Capability is not just about skills and knowledge: it incorporates values, self-esteem and a commitment to learning.
Taking effective and appropriate action within unfamiliar and changing circumstances involves judgments, values, the self-confidence to take risks and a commitment to learn from the experience. Involving students in the decisions which directly affect what they learn and how they learn it develops a sense of ownership and a high level of motivation.
Many academics find the emphasis on confidence, esteem and personal values as well as on knowledge and skills relevant to their perception of an educated person and the role of higher education. Each of the four ‘abilities’ is itself an integration of many component skills and qualities, and each ‘ability’ relates to the others. For instance, one’s ability to take appropriate action is related to our specialist expertise which in turn is enhanced by one’s learning from one’s experiences of earlier actions taken. ‘Explaining what one is about’ involves much more than the possession of oral and written communication skills; it requires self-awareness and confidence in one’s specialist knowledge and skills and how they relate to the circumstances in hand.
Educating for capability through higher education
Capability, we argue, is developed as much by the way students learn as by what they learn. If students have experience of being responsible and accountable for their own learning, within a rigourous and interactive environment, they will develop confidence in their ability to take effective and appropriate action, to explain what they are about, to live and work effectively with other people, and to continue to learn from their own experiences. The medium, as they say, is the message. The Higher Education for Capability approach is a total approach. Confidence in one’s personal qualities and specialist expertise is developed through successfully taking responsibility and accounting for the reflective application of specialist knowledge and skills.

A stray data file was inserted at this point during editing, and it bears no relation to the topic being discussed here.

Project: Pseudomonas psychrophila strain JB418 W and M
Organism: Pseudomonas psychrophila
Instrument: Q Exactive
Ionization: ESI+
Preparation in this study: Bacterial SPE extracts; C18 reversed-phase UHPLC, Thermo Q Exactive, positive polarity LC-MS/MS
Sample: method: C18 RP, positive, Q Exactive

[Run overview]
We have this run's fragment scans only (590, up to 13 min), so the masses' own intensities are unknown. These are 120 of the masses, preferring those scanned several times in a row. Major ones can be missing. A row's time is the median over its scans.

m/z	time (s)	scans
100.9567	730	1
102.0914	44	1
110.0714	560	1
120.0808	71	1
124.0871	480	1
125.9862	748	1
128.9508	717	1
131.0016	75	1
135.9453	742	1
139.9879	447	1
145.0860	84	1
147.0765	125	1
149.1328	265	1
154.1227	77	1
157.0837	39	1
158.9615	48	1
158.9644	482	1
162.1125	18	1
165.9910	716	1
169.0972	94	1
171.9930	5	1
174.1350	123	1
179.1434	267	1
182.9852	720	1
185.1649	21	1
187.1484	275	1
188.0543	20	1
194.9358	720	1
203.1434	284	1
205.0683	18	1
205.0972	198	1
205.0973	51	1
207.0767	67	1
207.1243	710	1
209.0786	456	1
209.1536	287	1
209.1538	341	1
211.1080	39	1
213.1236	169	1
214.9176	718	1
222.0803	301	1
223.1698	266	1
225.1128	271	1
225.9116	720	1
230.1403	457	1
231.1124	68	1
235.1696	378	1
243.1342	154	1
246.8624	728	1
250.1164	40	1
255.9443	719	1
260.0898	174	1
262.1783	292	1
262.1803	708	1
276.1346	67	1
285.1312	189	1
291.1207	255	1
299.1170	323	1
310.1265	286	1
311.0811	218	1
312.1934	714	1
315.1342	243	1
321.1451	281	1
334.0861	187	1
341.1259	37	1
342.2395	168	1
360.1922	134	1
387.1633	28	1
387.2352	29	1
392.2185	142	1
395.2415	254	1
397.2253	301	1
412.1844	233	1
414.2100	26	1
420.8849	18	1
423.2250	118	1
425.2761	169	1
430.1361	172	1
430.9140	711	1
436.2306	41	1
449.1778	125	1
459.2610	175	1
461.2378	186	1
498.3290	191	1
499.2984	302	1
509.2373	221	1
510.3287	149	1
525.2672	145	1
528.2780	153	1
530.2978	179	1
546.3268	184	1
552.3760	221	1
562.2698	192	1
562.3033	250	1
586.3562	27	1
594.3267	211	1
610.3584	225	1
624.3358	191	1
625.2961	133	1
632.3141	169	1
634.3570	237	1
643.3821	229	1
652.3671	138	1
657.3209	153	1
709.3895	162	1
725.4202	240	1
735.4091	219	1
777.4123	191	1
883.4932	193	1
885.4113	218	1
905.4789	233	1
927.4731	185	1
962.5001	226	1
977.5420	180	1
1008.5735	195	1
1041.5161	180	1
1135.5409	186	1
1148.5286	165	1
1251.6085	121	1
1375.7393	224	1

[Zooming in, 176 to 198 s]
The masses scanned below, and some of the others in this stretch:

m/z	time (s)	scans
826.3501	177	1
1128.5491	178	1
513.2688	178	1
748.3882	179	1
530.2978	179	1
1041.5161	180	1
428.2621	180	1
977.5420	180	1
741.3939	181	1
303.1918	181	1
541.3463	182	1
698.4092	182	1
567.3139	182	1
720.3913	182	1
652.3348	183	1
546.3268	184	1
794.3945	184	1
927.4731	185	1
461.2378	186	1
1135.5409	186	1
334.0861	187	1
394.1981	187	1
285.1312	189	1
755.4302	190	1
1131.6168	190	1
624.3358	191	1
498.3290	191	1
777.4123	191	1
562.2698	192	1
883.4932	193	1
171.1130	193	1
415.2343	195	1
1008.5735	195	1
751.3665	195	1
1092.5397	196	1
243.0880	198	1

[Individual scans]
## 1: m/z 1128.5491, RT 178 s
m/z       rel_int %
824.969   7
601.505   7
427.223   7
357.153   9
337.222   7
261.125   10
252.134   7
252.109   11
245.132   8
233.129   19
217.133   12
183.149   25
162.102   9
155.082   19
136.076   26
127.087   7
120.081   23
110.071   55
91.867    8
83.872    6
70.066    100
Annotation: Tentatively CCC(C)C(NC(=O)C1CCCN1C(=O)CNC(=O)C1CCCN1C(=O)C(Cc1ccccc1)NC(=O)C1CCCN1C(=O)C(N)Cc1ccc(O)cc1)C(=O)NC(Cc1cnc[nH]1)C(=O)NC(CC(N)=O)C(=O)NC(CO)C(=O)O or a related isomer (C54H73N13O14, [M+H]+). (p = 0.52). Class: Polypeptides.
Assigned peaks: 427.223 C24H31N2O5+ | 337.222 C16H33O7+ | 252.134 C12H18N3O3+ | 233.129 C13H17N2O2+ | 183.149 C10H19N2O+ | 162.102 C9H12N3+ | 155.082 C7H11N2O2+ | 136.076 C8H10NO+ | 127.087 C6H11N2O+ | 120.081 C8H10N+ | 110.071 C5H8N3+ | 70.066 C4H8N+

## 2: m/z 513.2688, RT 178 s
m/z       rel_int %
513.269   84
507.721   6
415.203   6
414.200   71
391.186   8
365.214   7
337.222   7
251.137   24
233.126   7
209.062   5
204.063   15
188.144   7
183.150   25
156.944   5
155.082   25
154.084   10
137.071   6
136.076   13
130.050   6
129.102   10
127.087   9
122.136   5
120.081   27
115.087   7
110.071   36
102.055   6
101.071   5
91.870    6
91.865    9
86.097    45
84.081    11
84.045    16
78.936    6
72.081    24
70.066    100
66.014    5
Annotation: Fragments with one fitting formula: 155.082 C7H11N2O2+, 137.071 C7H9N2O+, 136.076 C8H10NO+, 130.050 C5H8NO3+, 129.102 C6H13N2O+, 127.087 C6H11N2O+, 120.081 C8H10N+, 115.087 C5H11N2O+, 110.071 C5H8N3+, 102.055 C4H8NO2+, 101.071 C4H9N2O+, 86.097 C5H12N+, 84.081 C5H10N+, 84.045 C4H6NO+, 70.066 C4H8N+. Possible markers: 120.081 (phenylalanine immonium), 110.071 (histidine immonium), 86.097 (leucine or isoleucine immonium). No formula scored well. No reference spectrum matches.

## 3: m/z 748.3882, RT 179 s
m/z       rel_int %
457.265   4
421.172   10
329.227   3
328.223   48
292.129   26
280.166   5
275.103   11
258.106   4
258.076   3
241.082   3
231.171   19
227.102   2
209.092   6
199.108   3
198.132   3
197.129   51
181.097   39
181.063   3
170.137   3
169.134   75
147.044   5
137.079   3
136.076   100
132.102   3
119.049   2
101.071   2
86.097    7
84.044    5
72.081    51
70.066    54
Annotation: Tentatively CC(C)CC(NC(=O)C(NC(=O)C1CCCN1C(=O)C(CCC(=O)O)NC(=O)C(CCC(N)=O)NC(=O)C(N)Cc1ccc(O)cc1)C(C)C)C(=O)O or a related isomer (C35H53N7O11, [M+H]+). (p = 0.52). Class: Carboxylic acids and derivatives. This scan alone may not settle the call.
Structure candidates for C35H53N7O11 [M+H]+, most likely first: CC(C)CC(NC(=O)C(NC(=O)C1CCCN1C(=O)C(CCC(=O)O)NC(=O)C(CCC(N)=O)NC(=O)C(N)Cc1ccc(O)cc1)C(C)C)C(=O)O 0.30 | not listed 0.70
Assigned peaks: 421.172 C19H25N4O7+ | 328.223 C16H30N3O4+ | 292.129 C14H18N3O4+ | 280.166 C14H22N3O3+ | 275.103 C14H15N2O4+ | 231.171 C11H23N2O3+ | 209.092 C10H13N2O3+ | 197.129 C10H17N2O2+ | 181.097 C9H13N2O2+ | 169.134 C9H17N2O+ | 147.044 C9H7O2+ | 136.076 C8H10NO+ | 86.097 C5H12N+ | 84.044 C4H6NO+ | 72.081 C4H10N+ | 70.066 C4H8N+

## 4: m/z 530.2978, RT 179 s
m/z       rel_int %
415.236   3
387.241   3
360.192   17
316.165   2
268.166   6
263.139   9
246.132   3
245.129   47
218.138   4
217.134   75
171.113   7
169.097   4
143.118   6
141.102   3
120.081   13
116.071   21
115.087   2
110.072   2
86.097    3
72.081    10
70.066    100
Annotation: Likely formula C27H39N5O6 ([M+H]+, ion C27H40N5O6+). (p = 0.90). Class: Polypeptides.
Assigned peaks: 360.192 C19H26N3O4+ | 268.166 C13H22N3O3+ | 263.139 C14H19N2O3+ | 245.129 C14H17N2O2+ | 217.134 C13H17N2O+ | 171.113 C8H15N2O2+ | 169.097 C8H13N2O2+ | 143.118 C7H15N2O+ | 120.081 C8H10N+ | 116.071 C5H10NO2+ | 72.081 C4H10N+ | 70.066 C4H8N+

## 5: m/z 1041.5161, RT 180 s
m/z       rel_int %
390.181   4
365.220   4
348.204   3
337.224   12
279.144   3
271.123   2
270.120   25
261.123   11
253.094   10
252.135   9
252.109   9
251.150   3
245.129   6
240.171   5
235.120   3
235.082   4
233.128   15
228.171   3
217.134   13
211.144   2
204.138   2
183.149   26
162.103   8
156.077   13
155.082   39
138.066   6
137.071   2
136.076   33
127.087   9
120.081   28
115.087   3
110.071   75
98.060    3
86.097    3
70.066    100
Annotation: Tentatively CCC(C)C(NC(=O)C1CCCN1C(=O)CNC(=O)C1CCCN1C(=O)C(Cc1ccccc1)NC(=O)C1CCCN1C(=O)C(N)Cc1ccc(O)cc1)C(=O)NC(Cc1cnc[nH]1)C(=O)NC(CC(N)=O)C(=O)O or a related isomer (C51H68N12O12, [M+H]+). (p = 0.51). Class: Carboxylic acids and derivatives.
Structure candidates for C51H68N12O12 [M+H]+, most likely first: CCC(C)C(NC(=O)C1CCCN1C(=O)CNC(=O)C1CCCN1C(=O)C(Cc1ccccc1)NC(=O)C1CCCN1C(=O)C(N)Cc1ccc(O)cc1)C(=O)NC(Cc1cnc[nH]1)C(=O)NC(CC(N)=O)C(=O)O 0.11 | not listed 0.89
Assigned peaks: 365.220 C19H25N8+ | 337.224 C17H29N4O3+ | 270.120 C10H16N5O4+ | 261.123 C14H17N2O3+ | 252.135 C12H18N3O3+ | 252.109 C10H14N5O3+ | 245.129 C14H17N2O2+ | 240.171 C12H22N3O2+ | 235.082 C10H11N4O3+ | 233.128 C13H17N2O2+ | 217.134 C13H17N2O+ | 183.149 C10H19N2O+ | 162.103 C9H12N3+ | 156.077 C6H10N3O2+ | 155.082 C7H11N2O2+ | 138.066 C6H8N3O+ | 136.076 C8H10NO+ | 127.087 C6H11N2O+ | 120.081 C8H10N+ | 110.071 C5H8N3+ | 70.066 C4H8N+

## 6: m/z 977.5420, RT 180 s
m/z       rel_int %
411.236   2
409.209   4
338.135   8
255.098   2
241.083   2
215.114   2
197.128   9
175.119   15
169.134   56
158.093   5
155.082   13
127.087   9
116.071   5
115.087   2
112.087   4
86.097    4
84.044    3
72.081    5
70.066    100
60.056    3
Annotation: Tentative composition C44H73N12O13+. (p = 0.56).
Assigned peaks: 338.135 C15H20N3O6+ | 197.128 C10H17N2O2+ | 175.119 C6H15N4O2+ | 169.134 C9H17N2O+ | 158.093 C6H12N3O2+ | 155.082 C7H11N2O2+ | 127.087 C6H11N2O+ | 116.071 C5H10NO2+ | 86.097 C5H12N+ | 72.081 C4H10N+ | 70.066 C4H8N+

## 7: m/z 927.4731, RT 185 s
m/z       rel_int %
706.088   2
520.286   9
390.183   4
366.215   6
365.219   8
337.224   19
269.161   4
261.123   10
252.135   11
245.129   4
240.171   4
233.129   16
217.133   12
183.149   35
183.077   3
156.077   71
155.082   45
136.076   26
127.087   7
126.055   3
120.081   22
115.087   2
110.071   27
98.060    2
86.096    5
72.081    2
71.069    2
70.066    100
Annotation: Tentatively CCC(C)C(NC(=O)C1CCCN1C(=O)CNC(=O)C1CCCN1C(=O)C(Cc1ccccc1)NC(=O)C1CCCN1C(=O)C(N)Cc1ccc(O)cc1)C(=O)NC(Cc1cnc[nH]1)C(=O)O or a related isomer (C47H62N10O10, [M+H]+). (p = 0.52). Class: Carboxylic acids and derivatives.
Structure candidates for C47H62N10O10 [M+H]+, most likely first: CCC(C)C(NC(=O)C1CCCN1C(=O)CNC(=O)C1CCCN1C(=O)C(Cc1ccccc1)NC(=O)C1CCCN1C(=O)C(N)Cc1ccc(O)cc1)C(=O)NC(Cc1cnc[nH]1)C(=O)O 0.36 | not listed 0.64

Every part of a GP’s job can be catergorised into one or more 4 broad areas. These are….
- Diagnostics (or Decision Making)
So, if we can define several capabilities within each of these four areas then it should make sense that if a GP trainee can demonstrate “good enough” performance in each of these capabilities by the end of their training, then they should be “good enough” to become a qualified GP. These capabilities are called The Professional Capabilities. Before we go onto exploring the capabilities (previously called competencies), click below to read more about one or more of the RDMP domains. RDMp was developed by the occupational psychologist Dr Tim Norfolk (ref: Quality in Primary Care 2009; 17, 37-47).
In summary, the 13 Professional Capabilities can be grouped into one of the four RDMp areas above.
Section 3: Downloads and Weblinks
- 00 Becoming_a_GP v 10.9 open ith publisher 2003.pub
- 00 Becoming_a_GP_FINAL_V10.9.pdf
- 01 seeing the bigger picture.pdf
- 02 relationship.pdf
- 03 communication and consultation skills.pdf
- 04 practising holistically.pdf
- 05 working with colleagues.pdf
- 06 diagnostics.pdf
- 07 data gathering and interpretation.pdf
- 08 making diagnoses and decisions.pdf
- 09 clinical management.pdf
- 10 managing medical complexity.pdf
- 11 management.pdf
- 12 primary care admin and IMT.pdf
- 13 community orientation.pdf
- 14 maintaining performance learning and teaching.pdf
- 15 professionalism.pdf
- 16 ethical approach.pdf
- 17 fitness to practise.pdf
- 18 index.pdf
- professional competencies rcgp with descriptors.pdf
Amar has dedicated most of his working life to the education of GPs and development of GP training.